Finding a Common Premise in the Gun Argument

As much as people say they hate politicizing tragedies like Sandy Hook Elementary, it only took hours before political arguments were being made.  And much too quickly and eagerly, people begin debating their conclusions before deciding whether or not they agree on the premises.

Everybody agrees that what happened in Newtown, CT is a tragedy.  NOT everybody agrees that it could have been prevented.  This, I think, is the root of the argument’s divergence.

Will banning assault weapons and their magazines prevent their use in crimes?  If the answer is yes, then I am all for it.  I certainly have no use for an assault weapon and it is my belief that nobody else in the country has a need for one as well.  From my world in my perspective, nobody needs assault weapons.

But I respect and understand that the world does not exist solely from my perspective, and I do not believe that banning assault weapons will eliminate assault weapons.  And when somebody making the gun-ban argument concedes this point, then we need to move the discussion elsewhere.  If the argument is to continue on gun limits, then it must be with the admission that it will not prevent this type of violent crime.  Neither new laws nor existing laws will stop people intent on breaking the law.

On ABC’s This Week, Mayor Cory Booker went down this fine line, and I want to thank him for the retweet :).  And looking at some of his other mentions on Twitter, I’m not the only Tea Party-type to agree with argument that legally armed people are not the problem with violent crime.   I’ll even link to his article on the Huffington Post where talks about laws regarding second-hand gun shows, mental health, gun trafficking.  But before I stick on my “Booker for Senate” button, we ought to make a clear line between responsibly sacrificing liberty and actively promoting tyranny.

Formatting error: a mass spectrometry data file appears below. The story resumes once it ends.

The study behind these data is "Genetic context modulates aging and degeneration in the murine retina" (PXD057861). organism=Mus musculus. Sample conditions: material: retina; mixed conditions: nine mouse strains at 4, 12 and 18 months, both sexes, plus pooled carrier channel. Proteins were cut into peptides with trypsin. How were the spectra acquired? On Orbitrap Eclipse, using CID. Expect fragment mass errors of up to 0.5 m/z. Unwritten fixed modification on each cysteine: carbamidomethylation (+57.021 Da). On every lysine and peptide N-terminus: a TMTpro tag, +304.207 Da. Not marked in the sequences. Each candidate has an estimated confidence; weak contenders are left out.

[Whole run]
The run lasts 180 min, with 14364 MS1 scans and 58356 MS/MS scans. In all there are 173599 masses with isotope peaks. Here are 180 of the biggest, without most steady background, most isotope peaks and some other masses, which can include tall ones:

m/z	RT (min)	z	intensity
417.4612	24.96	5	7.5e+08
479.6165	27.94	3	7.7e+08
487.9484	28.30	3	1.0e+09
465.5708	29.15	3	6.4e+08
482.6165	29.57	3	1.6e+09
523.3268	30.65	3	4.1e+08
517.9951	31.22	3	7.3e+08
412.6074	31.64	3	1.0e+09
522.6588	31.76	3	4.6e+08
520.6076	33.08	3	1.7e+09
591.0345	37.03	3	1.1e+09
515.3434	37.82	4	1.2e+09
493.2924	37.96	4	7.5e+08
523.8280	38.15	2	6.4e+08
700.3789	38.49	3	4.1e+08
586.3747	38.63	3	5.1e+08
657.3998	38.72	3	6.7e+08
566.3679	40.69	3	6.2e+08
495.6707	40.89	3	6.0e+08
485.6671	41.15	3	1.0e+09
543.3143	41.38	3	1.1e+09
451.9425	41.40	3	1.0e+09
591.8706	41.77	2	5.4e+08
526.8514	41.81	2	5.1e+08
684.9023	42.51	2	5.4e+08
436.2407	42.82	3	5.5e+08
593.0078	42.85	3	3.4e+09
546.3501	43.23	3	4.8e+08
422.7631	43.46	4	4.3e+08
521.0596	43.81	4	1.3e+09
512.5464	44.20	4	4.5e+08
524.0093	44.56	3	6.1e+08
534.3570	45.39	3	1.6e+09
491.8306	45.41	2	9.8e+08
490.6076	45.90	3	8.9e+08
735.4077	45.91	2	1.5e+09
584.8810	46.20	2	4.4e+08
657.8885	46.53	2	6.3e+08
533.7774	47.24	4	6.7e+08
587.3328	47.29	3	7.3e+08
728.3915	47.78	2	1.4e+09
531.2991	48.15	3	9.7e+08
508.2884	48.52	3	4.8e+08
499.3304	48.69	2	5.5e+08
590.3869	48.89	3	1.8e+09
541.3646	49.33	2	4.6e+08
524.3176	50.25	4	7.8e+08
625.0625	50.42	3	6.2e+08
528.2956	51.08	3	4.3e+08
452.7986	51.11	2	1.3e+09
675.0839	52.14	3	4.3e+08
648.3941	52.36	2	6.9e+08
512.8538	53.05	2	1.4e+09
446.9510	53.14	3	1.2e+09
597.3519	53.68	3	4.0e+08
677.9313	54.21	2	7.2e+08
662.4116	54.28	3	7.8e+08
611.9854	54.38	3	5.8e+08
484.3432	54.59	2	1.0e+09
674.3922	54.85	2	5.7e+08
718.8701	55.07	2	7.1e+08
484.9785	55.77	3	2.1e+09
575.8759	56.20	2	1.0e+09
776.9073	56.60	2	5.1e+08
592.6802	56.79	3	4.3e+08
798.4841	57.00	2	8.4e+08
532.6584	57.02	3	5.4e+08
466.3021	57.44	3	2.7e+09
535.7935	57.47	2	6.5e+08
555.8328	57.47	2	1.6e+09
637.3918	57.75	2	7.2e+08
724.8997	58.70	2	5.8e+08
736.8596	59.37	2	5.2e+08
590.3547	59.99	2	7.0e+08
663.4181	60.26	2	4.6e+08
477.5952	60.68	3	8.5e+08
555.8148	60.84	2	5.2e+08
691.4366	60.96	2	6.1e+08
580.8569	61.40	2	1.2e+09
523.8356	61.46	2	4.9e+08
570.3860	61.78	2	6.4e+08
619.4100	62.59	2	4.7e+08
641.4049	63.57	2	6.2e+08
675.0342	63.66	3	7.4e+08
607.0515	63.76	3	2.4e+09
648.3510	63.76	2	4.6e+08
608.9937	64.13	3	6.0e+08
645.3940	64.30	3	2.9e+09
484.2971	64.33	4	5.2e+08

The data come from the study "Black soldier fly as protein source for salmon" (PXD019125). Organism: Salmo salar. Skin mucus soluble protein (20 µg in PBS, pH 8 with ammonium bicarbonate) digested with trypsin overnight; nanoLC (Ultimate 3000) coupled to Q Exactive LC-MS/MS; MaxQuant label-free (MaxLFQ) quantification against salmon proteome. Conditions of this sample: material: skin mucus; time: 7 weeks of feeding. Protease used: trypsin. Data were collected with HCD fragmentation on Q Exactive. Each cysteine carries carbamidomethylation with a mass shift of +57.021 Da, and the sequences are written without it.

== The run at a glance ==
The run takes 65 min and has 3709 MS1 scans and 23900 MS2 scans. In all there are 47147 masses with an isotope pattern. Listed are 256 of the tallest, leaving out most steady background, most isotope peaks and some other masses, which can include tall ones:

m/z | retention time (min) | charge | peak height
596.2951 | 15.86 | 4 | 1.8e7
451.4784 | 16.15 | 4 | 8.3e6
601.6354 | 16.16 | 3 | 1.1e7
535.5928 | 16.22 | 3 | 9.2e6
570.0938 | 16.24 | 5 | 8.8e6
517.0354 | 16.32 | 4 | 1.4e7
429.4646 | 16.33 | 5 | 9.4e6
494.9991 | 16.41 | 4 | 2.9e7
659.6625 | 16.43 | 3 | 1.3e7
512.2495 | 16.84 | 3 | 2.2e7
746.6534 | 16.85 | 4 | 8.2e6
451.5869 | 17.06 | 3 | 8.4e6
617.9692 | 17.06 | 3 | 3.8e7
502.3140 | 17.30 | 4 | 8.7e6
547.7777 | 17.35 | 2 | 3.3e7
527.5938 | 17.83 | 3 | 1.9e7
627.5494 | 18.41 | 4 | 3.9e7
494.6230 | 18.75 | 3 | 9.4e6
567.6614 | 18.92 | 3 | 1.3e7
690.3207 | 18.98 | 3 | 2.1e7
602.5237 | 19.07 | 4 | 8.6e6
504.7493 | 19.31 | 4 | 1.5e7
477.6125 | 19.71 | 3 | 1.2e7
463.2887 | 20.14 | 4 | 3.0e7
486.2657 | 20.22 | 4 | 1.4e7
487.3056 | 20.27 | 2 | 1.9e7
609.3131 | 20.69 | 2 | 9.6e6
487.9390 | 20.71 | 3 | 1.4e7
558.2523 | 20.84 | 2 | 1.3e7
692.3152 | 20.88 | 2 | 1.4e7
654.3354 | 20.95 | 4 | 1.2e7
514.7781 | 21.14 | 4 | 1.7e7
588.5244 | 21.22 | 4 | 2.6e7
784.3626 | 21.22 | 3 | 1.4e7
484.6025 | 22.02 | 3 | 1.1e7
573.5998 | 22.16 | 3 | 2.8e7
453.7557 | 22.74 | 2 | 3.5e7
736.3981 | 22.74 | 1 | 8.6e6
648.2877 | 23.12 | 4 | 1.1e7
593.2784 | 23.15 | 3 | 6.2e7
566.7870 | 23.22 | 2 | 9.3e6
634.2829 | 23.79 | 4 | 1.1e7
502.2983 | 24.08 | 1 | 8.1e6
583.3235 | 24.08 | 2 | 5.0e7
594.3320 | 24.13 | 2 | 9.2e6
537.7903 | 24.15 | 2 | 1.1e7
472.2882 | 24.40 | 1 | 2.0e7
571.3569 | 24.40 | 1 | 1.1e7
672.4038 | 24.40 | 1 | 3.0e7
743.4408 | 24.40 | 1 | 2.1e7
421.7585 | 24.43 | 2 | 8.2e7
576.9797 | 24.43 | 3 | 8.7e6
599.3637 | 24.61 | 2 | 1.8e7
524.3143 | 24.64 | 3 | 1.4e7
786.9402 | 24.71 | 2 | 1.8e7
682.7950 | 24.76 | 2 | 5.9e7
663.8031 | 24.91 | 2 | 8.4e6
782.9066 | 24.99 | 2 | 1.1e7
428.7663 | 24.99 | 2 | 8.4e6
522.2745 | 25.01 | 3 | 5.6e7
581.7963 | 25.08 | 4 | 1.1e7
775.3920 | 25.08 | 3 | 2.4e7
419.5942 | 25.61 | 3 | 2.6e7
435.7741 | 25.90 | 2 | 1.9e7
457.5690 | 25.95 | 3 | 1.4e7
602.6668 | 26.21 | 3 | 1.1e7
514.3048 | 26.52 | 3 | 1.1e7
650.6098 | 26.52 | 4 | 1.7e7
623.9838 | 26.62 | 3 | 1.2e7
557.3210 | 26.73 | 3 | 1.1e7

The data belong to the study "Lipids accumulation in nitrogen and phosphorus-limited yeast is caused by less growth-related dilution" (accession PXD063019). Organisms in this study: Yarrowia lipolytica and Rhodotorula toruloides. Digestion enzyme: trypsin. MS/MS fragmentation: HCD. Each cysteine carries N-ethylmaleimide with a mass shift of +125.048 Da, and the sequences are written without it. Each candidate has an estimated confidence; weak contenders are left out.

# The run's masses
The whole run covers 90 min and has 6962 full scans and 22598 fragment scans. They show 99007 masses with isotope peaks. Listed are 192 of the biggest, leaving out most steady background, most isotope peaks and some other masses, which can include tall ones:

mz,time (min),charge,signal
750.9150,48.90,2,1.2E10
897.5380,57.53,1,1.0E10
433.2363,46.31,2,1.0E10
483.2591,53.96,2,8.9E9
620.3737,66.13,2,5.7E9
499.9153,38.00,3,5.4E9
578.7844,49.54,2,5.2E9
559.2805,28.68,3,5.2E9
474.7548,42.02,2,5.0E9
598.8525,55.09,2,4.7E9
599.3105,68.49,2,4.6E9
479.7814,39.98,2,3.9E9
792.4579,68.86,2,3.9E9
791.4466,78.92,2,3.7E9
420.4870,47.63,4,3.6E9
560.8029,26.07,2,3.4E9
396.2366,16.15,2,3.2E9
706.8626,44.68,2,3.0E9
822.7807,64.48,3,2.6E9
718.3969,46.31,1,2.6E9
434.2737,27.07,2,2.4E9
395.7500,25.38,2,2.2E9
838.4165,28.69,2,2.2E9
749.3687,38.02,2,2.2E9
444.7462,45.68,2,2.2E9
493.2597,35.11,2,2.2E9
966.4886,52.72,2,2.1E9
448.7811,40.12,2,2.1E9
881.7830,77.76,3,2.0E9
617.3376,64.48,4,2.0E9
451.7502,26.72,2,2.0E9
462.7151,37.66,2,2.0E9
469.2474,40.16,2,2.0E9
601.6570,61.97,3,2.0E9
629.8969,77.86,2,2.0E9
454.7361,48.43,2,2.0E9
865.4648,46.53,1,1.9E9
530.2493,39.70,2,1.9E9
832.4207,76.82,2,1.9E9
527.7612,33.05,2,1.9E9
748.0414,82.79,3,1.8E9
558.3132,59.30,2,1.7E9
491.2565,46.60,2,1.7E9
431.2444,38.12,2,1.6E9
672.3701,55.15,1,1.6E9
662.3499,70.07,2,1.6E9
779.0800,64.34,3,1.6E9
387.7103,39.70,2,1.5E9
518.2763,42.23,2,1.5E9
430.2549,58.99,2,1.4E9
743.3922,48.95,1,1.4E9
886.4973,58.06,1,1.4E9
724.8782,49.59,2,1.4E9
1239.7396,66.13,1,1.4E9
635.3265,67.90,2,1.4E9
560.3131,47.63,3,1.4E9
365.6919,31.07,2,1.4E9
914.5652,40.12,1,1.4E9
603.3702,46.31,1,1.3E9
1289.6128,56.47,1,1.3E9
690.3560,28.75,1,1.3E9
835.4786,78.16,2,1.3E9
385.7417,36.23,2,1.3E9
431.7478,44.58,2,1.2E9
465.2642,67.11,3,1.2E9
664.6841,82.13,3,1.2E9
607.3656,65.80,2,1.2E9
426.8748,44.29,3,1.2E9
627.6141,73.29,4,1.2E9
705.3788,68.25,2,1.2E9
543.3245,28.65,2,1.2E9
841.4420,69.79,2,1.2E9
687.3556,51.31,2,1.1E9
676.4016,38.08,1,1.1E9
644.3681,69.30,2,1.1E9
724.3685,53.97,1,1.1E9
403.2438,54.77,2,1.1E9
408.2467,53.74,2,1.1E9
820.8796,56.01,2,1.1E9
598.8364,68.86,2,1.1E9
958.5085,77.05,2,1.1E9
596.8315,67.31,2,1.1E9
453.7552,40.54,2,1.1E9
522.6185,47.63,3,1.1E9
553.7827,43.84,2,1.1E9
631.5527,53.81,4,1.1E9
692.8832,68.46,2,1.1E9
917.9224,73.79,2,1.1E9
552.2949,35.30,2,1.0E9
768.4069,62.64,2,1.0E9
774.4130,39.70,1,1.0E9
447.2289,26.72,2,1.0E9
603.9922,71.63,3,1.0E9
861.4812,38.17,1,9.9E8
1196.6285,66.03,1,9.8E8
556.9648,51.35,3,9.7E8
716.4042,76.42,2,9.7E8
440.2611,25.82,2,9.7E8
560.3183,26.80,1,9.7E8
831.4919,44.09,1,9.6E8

For over a century, we’ve given progressives inch after inch and they have never relented from their goals.  There is a vocal minority that wants to ban all guns.  This minority was vocal decades ago and they are vocal today.  Even if they get temporarily silenced at this time by a responsible majority, they will see any gun ban as one of a long line of victories.

So am I a TeaParty nutjob for putting everything into a Liberty and Tyranny framework?  Progressives think so – Progressives in BOTH parties think so (and I’m talking about you, Steve LaTourette)!  When I hear arguments on talk shows, I hear conservatives speaking from this framework and liberals “just wanting to do something.”  I hope Booker can speak with the language of liberty.  Maybe it will encourage Republicans to do the same.


Jim DeMint Moves Onward and Upward

I shared the reaction of all conservatives when I heard that Jim DeMint was going to resign from the Senate – I was shocked and discouraged that one of our own was leaving a position of power.  Maybe he was discouraged as well and was going to leave public life and live in the mountains.  Maybe he was being chased out or chastised into thinking that his brand of Republicanism was no longer welcome.